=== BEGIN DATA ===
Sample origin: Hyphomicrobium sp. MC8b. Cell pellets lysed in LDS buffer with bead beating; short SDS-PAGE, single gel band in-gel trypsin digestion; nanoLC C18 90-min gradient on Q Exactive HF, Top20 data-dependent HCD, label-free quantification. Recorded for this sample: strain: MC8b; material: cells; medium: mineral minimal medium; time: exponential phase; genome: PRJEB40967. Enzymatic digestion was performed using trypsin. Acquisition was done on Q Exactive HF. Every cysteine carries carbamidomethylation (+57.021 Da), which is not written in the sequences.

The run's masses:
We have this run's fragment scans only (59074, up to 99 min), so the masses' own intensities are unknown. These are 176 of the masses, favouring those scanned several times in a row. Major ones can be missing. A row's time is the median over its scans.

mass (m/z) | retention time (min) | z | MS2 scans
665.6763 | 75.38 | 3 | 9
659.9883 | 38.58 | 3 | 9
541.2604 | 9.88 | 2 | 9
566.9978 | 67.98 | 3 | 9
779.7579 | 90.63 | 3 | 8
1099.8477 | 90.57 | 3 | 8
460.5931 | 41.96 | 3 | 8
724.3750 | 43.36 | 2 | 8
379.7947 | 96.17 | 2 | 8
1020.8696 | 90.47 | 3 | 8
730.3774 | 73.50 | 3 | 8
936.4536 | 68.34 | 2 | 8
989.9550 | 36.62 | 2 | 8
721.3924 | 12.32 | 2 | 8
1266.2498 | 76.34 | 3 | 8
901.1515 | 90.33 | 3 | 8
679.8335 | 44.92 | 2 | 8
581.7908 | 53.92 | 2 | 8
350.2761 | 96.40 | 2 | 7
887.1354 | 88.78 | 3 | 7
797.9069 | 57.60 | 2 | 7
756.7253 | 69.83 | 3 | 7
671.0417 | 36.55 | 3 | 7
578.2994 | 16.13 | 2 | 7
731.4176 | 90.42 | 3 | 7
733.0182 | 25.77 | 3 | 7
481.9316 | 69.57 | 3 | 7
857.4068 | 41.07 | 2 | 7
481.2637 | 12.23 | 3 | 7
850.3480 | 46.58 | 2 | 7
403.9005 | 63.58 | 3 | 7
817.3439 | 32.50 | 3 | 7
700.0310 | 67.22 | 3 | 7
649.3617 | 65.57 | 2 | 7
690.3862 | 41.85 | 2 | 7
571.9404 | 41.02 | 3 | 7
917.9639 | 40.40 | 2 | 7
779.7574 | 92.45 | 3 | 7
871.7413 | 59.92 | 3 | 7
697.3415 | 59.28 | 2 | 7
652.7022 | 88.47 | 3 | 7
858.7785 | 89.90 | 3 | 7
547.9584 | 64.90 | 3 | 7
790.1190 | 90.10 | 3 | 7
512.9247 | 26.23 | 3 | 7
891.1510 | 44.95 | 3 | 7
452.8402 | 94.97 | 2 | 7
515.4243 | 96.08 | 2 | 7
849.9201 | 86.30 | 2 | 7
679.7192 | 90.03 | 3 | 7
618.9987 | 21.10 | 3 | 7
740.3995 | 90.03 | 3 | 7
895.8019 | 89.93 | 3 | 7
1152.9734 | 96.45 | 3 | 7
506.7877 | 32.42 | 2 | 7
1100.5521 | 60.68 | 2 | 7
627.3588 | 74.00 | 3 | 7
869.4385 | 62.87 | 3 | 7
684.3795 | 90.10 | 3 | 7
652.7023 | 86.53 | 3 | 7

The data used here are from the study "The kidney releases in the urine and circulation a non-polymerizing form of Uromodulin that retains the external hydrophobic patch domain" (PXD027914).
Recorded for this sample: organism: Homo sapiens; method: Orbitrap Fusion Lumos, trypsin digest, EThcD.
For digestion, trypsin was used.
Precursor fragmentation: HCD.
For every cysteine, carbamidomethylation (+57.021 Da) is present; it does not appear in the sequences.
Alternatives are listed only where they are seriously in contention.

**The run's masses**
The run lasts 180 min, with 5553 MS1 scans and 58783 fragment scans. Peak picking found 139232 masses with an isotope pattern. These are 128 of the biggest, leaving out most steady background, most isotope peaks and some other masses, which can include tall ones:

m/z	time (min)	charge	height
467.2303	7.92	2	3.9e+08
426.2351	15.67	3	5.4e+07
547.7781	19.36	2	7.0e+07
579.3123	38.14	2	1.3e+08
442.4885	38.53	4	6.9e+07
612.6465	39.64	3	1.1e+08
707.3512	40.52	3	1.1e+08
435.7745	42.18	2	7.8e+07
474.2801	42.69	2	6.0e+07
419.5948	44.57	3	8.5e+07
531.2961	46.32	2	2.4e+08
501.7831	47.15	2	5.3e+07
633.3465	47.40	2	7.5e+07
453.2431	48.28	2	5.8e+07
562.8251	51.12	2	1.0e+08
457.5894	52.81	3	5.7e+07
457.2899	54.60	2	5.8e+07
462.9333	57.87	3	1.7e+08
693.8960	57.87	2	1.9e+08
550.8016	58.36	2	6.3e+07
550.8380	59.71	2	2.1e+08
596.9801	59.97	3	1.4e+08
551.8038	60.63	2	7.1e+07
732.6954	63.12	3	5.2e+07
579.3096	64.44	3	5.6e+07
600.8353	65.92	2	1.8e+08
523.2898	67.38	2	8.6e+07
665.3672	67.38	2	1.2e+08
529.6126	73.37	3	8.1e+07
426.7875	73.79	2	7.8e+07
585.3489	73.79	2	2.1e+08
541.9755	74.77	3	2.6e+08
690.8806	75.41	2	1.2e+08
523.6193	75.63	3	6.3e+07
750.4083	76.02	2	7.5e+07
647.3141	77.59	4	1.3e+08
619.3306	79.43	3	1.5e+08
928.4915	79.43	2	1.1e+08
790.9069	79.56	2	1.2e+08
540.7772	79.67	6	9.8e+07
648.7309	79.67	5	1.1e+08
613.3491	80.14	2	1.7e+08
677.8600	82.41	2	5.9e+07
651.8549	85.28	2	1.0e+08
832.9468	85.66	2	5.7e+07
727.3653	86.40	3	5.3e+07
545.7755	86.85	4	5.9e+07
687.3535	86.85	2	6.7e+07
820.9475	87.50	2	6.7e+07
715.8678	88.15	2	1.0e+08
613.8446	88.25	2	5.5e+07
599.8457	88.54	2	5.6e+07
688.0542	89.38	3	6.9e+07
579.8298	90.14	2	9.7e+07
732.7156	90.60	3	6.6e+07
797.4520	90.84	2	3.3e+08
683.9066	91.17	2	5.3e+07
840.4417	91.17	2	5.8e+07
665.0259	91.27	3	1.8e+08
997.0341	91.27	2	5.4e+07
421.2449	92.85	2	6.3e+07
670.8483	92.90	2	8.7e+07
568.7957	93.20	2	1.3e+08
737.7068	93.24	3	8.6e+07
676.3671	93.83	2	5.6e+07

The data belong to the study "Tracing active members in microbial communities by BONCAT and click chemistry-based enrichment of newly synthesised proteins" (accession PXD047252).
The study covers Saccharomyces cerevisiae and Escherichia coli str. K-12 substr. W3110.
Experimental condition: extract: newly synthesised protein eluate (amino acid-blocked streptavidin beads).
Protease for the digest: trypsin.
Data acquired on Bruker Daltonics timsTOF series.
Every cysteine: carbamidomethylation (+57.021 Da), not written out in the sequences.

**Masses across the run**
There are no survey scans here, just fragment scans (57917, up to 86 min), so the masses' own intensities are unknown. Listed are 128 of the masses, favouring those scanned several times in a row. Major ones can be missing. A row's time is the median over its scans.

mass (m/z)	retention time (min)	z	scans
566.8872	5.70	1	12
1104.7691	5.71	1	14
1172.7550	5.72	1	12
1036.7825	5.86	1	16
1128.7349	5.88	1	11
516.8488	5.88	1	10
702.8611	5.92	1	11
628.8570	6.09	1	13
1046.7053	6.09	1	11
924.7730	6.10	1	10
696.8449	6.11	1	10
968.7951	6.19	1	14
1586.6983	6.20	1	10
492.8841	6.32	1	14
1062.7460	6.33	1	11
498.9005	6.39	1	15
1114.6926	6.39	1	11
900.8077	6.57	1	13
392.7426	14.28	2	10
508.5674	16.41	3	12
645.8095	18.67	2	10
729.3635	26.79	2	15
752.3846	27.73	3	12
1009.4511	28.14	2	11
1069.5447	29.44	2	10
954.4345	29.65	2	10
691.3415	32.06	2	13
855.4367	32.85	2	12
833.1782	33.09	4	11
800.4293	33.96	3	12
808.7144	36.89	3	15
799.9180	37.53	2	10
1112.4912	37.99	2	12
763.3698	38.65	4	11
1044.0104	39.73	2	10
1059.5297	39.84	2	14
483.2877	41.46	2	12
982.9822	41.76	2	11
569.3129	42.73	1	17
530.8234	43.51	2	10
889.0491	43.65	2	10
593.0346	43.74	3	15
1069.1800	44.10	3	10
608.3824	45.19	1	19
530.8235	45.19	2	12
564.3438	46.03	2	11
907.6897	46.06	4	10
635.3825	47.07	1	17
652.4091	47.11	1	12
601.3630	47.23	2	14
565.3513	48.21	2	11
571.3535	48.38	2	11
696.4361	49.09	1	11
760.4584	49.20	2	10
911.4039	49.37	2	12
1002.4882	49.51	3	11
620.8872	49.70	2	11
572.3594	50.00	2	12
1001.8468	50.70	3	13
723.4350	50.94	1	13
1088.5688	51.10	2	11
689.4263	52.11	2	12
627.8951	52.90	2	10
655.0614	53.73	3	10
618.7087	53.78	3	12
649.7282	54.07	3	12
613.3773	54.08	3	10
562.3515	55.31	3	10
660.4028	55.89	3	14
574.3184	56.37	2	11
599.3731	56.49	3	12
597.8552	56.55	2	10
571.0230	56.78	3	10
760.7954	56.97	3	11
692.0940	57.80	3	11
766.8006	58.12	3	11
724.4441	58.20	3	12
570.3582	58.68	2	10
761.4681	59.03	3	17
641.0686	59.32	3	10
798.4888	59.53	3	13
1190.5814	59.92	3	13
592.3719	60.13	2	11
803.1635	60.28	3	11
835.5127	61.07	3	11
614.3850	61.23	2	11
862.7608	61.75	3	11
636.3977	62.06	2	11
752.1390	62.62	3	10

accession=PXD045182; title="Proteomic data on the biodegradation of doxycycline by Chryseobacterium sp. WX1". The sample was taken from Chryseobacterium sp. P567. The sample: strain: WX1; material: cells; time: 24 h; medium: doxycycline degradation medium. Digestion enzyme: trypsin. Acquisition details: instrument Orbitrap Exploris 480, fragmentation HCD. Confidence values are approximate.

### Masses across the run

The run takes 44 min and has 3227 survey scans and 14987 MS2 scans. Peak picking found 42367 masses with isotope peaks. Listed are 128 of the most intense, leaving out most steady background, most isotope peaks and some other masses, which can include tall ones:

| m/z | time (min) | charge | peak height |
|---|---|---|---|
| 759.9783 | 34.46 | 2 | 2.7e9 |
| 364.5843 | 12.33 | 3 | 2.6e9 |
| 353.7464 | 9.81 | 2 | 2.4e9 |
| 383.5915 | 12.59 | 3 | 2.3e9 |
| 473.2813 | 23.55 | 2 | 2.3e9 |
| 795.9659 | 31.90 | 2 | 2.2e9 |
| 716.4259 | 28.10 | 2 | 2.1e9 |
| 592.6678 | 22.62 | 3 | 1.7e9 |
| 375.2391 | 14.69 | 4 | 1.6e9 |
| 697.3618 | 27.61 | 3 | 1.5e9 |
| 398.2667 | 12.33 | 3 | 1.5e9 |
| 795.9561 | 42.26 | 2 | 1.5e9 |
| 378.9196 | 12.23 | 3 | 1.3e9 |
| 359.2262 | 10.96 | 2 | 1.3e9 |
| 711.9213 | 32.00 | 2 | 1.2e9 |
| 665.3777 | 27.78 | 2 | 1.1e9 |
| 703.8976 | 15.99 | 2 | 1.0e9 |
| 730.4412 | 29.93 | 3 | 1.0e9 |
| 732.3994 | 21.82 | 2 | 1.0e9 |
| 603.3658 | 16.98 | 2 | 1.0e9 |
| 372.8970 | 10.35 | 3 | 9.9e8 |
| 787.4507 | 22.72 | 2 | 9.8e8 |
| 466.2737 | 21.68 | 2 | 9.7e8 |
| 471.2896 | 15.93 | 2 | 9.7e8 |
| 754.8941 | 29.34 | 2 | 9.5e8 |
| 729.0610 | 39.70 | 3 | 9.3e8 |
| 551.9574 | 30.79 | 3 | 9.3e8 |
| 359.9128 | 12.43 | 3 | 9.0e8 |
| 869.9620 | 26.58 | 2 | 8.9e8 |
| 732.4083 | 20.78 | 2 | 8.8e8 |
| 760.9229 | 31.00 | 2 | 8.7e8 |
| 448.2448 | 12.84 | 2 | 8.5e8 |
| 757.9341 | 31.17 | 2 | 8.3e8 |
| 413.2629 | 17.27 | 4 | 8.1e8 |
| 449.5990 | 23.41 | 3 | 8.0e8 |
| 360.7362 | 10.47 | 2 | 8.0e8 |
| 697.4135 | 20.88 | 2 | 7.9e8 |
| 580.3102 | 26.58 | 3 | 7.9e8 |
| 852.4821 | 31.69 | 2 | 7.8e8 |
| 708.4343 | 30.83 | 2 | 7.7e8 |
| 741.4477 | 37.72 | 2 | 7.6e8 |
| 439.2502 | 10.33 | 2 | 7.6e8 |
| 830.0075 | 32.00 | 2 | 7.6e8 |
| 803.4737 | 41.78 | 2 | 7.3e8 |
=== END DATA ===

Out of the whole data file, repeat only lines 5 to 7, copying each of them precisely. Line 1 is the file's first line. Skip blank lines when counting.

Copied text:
665.6763 | 75.38 | 3 | 9
659.9883 | 38.58 | 3 | 9
541.2604 | 9.88 | 2 | 9